The traditional classroom didn't work that well for Albert Einstein. Since Einstein's death 56 years ago, high stakes testing (shown to have a negative impact on creativity) has only increased. What would Einstein tell today's students and teachers? I found some answers a few weeks ago in his obituary which the New York Times reposted. Einstein claimed: "it is nothing short of a miracle that modern methods of instruction have not yet entirely strangled the holy curiosity of inquiry." http://www.nytimes.com/learning/general/onthisday/bday/0314.html. As an aside, the obituary mentioned that Einstein created the theory of relativity from notes scribbled while he took his infant son for walks in his pram.
Far too many teachers and students agree with Einstein.
So, how does a teacher make changes that will foster curiosity and creativity? Sadly, there's not much consensus. Ask a teacher how to cultivate Creativity* or creativity, and you’re likely to get a bunch of different answers: “It has to do with Maslow and self-actualization.” “Freud!” “Happens in permissive societies.” “Happens when people struggle.” “Just happens.”
I’ve gleaned greater insight after studying creativity for the past few months:
My first insight: Bloom’s Revised Taxonomy ("Revised Bloom’s") is not the be all and end all of critical and creative thinking. Don’t get me wrong. I think it’s great that the Revised Bloom’s is part of the Common Core, but shame on any teacher who relies exclusively on the Revised Bloom's to drive innovation and learning.
Second insight: The teacher has to be able to think critically and creatively. He has to model his thinking process for his students. He also needs to establish a classroom environment that is conducive to thinking and creating. The Revised Bloom’s can be a tool for this instruction, but if the teacher can't create or describe the creative process, his students aren’t going to reach their full potential. As for creating the proper learning environment, I urge teachers to come up with new designs for their classrooms. Move desks around so students can see each other and interact during discussions. Get students outside. Take them on field trips. There is so much to observe outside of the classroom.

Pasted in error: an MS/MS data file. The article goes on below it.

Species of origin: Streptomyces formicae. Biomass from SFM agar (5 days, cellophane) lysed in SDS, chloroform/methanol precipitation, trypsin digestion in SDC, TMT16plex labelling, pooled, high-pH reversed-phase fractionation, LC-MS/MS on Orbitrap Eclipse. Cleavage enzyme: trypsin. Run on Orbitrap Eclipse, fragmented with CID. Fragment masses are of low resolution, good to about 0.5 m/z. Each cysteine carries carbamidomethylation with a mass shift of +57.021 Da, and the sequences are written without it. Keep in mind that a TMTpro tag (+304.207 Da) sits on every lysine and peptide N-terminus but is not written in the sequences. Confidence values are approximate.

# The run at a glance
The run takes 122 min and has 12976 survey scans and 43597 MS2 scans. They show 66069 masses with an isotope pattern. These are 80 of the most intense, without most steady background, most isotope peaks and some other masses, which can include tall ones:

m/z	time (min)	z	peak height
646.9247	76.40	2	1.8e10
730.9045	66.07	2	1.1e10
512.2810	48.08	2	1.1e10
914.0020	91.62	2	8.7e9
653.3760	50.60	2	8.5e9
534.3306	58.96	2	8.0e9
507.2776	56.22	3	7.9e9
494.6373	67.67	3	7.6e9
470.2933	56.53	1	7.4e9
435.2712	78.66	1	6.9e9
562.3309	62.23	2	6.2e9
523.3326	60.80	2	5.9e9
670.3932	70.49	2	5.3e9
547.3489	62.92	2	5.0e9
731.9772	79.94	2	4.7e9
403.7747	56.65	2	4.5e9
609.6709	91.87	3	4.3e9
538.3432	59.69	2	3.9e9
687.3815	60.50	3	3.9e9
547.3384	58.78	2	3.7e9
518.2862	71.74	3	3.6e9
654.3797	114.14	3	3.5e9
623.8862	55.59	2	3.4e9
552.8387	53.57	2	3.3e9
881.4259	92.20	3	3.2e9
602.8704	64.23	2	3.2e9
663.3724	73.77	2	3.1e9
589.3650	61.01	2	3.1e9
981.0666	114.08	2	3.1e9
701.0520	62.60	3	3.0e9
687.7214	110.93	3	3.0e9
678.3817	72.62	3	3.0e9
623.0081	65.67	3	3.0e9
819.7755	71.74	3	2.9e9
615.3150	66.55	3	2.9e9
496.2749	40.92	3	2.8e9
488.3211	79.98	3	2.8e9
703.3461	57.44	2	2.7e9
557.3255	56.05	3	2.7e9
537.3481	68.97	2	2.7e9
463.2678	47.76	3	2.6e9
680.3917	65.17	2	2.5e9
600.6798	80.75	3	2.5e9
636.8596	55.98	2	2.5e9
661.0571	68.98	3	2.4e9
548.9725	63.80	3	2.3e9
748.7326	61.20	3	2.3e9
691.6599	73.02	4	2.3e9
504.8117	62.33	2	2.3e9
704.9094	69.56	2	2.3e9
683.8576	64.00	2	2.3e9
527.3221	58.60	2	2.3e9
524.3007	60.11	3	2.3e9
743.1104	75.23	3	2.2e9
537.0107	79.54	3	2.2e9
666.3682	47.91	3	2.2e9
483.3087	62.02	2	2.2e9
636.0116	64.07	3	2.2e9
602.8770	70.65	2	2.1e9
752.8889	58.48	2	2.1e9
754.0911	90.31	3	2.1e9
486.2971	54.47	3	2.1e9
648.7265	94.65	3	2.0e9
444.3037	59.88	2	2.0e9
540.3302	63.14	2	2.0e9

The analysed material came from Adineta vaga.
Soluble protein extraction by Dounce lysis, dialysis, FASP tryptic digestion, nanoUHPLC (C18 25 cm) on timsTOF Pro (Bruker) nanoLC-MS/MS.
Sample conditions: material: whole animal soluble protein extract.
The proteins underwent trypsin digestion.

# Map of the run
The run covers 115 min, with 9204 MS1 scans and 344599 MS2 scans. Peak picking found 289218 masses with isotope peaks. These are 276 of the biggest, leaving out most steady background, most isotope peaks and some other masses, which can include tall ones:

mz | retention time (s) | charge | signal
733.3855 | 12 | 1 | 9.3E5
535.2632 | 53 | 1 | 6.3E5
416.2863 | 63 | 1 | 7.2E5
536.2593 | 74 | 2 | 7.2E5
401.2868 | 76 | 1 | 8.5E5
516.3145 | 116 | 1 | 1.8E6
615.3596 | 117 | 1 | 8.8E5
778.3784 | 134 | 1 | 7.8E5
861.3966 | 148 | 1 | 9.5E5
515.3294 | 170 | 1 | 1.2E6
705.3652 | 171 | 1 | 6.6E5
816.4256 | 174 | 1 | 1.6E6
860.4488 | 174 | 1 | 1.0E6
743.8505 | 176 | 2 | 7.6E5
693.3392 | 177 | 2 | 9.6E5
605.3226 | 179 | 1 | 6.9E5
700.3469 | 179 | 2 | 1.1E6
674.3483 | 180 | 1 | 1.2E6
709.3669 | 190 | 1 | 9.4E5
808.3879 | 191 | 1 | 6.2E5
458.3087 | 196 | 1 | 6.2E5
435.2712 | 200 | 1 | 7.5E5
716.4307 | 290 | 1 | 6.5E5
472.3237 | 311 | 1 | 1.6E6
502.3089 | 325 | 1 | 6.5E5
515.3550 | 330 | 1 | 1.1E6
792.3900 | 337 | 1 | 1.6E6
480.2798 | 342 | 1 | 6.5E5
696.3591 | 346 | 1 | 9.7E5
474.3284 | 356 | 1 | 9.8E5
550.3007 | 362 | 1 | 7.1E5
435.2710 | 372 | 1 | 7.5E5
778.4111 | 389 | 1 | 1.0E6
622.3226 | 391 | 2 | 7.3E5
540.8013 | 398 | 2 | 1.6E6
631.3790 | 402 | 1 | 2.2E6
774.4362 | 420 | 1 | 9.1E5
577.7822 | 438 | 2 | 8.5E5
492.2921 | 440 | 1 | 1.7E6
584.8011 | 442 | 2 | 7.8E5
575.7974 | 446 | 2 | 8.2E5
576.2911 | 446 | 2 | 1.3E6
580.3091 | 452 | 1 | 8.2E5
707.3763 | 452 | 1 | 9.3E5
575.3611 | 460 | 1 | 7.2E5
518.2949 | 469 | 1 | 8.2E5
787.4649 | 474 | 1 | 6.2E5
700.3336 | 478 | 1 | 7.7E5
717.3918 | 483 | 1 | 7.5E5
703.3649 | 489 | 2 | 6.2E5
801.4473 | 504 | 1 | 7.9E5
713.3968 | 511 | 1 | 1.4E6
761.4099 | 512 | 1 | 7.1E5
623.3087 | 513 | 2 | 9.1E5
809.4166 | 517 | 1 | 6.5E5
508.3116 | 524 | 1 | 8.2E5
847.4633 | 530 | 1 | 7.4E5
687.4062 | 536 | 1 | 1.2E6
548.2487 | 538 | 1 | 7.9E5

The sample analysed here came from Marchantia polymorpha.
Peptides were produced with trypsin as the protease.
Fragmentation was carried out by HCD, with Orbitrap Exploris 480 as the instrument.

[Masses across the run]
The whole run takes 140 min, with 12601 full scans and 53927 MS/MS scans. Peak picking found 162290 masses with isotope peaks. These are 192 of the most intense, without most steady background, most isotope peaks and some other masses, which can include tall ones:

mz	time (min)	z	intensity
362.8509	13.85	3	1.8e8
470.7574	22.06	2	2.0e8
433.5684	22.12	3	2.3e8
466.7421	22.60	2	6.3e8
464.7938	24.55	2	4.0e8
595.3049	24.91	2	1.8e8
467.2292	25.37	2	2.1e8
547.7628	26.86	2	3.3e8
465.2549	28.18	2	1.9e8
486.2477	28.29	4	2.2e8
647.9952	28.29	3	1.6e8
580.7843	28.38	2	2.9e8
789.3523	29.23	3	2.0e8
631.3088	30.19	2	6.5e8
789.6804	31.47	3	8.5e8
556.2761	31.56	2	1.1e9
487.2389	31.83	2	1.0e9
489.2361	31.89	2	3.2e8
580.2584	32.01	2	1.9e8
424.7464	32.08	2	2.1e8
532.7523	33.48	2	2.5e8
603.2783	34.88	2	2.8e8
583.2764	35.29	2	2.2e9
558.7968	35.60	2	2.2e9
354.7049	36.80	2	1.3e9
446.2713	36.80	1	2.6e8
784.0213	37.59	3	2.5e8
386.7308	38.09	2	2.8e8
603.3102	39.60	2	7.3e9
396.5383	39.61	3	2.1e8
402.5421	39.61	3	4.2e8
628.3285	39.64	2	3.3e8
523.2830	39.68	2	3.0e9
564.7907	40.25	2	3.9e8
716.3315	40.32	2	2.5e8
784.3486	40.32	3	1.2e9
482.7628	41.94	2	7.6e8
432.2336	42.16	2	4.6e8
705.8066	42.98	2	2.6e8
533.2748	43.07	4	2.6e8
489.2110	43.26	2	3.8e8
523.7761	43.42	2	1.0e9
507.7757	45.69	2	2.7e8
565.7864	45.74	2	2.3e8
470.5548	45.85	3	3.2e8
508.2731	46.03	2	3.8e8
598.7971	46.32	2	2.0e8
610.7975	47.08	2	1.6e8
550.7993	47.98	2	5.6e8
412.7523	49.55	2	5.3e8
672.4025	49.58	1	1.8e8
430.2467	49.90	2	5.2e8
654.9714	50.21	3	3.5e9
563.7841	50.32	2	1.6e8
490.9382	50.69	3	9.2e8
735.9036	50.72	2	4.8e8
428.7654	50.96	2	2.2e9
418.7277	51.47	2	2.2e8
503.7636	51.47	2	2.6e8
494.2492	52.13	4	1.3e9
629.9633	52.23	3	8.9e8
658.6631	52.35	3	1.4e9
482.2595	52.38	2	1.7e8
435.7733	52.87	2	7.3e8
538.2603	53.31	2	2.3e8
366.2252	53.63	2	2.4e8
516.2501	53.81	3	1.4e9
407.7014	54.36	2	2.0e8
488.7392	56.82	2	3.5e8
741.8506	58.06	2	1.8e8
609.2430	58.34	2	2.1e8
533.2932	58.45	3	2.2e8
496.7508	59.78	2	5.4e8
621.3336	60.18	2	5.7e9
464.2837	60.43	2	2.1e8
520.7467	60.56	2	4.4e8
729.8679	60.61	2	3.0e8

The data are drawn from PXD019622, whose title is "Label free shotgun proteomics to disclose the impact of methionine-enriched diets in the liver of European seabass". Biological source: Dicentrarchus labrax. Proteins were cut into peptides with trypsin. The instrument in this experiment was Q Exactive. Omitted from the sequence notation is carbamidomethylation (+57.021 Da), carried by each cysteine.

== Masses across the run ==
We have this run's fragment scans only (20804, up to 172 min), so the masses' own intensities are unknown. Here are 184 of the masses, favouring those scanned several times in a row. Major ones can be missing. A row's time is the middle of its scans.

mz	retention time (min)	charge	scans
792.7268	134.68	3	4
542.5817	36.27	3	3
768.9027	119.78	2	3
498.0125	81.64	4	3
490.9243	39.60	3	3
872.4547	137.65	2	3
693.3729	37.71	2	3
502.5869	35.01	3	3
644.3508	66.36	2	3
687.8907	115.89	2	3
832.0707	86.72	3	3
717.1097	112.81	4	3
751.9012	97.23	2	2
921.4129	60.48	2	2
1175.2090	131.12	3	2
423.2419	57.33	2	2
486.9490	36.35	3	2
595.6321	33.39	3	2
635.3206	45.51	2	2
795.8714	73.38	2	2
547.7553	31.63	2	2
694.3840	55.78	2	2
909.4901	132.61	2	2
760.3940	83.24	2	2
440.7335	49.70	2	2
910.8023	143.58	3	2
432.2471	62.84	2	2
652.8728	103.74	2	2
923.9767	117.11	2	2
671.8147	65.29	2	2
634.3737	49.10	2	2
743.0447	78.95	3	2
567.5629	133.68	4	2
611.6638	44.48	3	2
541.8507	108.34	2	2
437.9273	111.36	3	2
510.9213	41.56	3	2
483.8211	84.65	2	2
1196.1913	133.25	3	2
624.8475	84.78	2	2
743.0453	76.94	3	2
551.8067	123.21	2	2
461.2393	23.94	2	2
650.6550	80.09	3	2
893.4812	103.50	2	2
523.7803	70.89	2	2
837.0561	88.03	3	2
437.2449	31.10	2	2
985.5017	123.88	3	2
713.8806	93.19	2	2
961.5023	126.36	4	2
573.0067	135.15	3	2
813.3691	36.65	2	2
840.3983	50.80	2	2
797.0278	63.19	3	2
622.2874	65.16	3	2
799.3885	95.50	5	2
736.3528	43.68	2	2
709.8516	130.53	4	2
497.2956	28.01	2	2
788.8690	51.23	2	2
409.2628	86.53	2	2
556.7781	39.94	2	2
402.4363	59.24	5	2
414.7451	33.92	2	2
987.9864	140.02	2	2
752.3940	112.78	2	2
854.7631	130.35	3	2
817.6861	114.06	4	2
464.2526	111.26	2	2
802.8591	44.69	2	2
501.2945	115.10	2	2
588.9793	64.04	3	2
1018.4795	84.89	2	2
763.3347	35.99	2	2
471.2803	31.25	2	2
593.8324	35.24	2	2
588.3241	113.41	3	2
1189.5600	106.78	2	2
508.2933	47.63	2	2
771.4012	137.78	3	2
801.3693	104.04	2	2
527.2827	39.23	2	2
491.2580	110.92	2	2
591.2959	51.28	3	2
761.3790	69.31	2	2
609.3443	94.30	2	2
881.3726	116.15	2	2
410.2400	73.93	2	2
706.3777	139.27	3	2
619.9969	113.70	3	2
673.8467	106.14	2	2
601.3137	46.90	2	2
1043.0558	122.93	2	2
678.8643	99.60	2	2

Third insight: Creativity is a process, not a one shot deal. Consider the best minds--Einstein, Edison, and Picasso; they made observations, noted differences, and labored for years. Draft after draft. Design after design. Experiment after experiment. These great minds didn’t give up, but rather reflected upon mistakes, and turned to others for suggestions on improving their ideas. Showing your students marked up drafts written by a noted writer or speaker is a powerful way to send the message that there’s no easy route to celebrity, achievement, and contribution.
Fourth insight: Space is needed to identify and develop creative passions. Einstein was emphatic on this issue: “for this delicate little plant [child], aside from stimulation, stands mainly in need of freedom.” http://www.nytimes.com/learning/general/onthisday/bday/0314.html What would a student do with a huge block of free choice time? PONDER. REFLECT. CREATE. One of my former students spent two years writing his first novel during his "spare" time at school.
Fifth insight: Dialogue! Ask a peer about the purpose behind an experiment or product. Consider the aesthetics of a “creation.” Evaluate the benefit the student/creator is getting from working on this project. Think about whether the public can benefit from the project.
Work should not be done in isolation. We are a community of learners, observers, and explorers. Scrap the power point for lively debate. Towards the end of his life, Einstein feared “the day that technology will surpass human interaction. The world will have a generation of idiots.”https://www.goodreads.com/quotes/724791.
Take this message to heart. Look up from your computers, telephones, and i-pads and be awed by human potential in your surroundings!
*Einstein is called Creative with a capital “C” because he is a giant in his field, recognized globally for his vast contributions; we use lower case "c “ for mere creative mortals.
Filed under: Uncategorized